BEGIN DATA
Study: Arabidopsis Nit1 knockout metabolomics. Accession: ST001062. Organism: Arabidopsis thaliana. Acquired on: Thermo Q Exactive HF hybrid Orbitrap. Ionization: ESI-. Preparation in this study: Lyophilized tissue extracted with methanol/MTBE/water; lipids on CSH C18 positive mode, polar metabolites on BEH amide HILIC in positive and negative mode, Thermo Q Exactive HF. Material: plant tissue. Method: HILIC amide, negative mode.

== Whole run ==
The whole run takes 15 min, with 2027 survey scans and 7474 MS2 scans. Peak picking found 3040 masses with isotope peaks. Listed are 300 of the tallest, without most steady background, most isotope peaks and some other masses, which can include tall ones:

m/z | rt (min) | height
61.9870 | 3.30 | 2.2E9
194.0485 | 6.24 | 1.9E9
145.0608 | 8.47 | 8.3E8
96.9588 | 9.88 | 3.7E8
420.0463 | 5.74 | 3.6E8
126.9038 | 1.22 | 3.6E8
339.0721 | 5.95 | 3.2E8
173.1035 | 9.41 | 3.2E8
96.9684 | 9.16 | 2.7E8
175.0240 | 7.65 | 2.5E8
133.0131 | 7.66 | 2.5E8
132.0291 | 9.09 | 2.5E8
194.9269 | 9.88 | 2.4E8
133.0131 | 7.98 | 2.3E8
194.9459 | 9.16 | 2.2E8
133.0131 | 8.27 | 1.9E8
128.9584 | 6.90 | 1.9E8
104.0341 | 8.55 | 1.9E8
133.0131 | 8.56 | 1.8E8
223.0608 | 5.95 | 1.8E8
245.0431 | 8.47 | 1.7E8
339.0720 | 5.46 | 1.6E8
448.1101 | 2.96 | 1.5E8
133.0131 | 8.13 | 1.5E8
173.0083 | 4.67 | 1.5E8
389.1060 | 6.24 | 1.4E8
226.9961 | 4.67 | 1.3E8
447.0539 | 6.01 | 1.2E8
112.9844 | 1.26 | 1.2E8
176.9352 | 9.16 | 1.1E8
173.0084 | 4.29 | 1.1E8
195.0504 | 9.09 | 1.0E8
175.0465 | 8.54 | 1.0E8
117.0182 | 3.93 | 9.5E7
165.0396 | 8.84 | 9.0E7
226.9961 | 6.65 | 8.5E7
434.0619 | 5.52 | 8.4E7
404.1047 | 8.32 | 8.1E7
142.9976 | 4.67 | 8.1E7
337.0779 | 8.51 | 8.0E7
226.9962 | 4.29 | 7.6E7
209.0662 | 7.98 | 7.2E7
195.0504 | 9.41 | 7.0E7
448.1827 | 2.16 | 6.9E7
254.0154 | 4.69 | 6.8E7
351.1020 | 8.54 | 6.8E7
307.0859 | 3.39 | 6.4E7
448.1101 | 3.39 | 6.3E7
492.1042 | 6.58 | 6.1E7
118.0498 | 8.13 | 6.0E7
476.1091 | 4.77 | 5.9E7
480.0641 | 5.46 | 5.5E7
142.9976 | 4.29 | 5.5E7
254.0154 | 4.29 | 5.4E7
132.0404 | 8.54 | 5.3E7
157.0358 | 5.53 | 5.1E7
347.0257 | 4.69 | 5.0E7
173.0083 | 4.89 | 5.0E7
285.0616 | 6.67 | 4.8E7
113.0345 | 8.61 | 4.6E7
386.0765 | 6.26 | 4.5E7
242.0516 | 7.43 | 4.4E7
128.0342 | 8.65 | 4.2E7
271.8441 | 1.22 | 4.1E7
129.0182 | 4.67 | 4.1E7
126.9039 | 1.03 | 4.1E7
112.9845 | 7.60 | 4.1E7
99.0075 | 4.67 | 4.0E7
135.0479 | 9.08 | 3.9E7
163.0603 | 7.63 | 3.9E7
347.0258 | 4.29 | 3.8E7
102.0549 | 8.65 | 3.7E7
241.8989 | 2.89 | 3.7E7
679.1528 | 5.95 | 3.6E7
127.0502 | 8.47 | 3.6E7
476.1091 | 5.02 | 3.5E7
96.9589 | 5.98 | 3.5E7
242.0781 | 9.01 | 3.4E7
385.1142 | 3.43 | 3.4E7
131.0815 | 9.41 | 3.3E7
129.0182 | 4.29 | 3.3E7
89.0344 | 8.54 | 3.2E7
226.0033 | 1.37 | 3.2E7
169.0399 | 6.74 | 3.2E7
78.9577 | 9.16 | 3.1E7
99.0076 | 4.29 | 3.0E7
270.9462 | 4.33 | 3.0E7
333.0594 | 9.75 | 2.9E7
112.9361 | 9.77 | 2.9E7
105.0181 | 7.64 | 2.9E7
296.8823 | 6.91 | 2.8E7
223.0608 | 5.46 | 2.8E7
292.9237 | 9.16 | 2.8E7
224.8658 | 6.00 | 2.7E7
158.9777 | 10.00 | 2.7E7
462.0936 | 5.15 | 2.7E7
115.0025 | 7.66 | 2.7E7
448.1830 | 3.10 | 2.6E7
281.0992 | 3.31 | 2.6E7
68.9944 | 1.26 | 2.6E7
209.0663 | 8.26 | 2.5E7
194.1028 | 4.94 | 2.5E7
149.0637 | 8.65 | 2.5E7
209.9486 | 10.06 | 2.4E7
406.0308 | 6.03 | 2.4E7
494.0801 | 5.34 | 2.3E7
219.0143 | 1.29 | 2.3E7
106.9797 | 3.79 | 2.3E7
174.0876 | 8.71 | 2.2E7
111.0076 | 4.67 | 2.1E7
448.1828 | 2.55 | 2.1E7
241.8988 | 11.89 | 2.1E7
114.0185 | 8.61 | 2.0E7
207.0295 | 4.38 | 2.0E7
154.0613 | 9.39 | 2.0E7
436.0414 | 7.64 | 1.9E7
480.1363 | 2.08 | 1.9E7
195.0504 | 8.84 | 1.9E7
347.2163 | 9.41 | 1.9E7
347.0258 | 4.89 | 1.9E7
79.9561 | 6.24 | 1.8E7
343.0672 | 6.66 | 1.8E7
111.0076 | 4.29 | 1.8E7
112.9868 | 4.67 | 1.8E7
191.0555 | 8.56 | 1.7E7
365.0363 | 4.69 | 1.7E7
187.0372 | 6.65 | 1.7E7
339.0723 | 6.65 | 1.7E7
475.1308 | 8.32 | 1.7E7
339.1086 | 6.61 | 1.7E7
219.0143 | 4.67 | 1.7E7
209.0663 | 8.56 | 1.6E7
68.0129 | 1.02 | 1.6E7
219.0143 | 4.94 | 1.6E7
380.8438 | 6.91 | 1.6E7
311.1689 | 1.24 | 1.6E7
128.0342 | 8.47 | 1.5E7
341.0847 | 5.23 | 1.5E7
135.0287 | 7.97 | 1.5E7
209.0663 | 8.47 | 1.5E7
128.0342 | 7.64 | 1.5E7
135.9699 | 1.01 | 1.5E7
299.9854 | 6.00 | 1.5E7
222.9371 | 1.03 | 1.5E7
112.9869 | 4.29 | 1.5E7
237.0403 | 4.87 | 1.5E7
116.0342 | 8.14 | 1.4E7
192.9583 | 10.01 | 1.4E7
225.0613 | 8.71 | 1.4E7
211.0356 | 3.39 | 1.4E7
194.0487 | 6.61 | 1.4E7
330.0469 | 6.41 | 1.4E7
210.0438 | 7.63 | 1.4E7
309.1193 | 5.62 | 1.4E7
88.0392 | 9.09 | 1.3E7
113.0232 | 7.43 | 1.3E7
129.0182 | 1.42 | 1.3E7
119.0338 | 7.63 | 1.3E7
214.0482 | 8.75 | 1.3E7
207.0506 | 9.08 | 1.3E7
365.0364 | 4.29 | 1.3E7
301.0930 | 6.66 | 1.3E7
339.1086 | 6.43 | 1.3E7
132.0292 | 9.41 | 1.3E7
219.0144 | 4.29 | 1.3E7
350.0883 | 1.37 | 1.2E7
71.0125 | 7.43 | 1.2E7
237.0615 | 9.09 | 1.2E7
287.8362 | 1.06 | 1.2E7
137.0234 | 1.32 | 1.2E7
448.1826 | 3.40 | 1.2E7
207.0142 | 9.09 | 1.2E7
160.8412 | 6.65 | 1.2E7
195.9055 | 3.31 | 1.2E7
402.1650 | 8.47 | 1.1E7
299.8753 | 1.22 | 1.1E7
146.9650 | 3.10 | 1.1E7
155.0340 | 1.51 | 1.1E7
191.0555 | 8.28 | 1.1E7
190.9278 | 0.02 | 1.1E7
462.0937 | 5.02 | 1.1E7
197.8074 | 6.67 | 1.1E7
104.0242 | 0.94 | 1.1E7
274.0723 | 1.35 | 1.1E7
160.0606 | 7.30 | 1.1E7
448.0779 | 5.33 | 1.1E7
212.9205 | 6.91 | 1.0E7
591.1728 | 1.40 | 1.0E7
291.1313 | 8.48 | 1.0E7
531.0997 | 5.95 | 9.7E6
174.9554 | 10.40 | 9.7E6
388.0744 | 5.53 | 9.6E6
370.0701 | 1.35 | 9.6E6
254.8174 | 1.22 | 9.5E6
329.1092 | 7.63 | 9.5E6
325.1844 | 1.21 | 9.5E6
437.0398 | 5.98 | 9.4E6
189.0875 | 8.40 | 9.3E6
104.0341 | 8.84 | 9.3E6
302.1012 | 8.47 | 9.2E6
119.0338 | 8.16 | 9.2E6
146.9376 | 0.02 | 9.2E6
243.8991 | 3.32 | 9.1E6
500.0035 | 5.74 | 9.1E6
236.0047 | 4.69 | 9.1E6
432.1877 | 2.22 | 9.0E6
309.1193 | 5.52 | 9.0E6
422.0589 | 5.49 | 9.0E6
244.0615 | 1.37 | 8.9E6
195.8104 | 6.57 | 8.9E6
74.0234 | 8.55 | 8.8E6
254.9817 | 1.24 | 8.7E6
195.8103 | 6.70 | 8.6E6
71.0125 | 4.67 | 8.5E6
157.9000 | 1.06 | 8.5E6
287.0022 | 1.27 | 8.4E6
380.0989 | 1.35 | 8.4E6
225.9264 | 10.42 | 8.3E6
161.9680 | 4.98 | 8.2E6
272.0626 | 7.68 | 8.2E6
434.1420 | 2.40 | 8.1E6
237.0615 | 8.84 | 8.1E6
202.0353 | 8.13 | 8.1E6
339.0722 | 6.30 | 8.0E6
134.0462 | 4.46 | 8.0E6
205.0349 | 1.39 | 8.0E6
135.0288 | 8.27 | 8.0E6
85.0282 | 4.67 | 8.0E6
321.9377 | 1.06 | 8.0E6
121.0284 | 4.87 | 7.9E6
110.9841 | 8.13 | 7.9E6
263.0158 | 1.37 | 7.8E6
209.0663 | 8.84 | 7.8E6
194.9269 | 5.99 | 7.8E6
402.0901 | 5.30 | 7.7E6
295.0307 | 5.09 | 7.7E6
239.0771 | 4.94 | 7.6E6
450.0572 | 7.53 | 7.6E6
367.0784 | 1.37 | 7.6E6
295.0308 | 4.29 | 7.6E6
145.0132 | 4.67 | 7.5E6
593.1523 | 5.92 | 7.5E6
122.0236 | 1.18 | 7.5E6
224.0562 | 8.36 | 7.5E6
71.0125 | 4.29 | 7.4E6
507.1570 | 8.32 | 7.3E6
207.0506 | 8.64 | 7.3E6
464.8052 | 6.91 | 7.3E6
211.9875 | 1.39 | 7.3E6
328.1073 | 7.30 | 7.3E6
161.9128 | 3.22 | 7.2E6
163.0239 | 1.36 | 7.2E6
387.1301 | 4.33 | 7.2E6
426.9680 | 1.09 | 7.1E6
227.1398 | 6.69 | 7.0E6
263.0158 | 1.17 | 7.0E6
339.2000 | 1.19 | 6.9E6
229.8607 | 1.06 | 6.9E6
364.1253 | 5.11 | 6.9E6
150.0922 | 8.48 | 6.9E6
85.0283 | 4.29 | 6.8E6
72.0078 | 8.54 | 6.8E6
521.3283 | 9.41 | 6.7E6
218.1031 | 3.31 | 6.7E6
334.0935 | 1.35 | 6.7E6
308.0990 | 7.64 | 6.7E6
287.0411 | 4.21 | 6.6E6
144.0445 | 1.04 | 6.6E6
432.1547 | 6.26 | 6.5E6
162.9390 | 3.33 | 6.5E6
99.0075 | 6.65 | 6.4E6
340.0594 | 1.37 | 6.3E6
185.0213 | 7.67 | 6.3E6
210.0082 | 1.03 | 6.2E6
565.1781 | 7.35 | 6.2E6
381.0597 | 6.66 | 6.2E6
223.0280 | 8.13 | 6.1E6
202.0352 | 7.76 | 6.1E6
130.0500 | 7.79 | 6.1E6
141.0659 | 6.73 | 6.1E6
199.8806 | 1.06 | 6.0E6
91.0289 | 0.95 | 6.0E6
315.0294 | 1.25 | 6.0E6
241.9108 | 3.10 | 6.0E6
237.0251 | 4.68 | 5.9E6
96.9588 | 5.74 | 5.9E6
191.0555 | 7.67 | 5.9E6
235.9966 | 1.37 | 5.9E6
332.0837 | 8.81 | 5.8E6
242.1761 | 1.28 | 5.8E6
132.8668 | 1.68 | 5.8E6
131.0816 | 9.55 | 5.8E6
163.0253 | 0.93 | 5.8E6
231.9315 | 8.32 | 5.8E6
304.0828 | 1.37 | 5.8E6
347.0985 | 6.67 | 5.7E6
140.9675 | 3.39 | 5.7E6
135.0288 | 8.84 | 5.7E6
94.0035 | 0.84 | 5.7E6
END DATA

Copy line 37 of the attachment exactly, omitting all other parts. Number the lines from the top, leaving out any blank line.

175.0465 | 8.54 | 1.0E8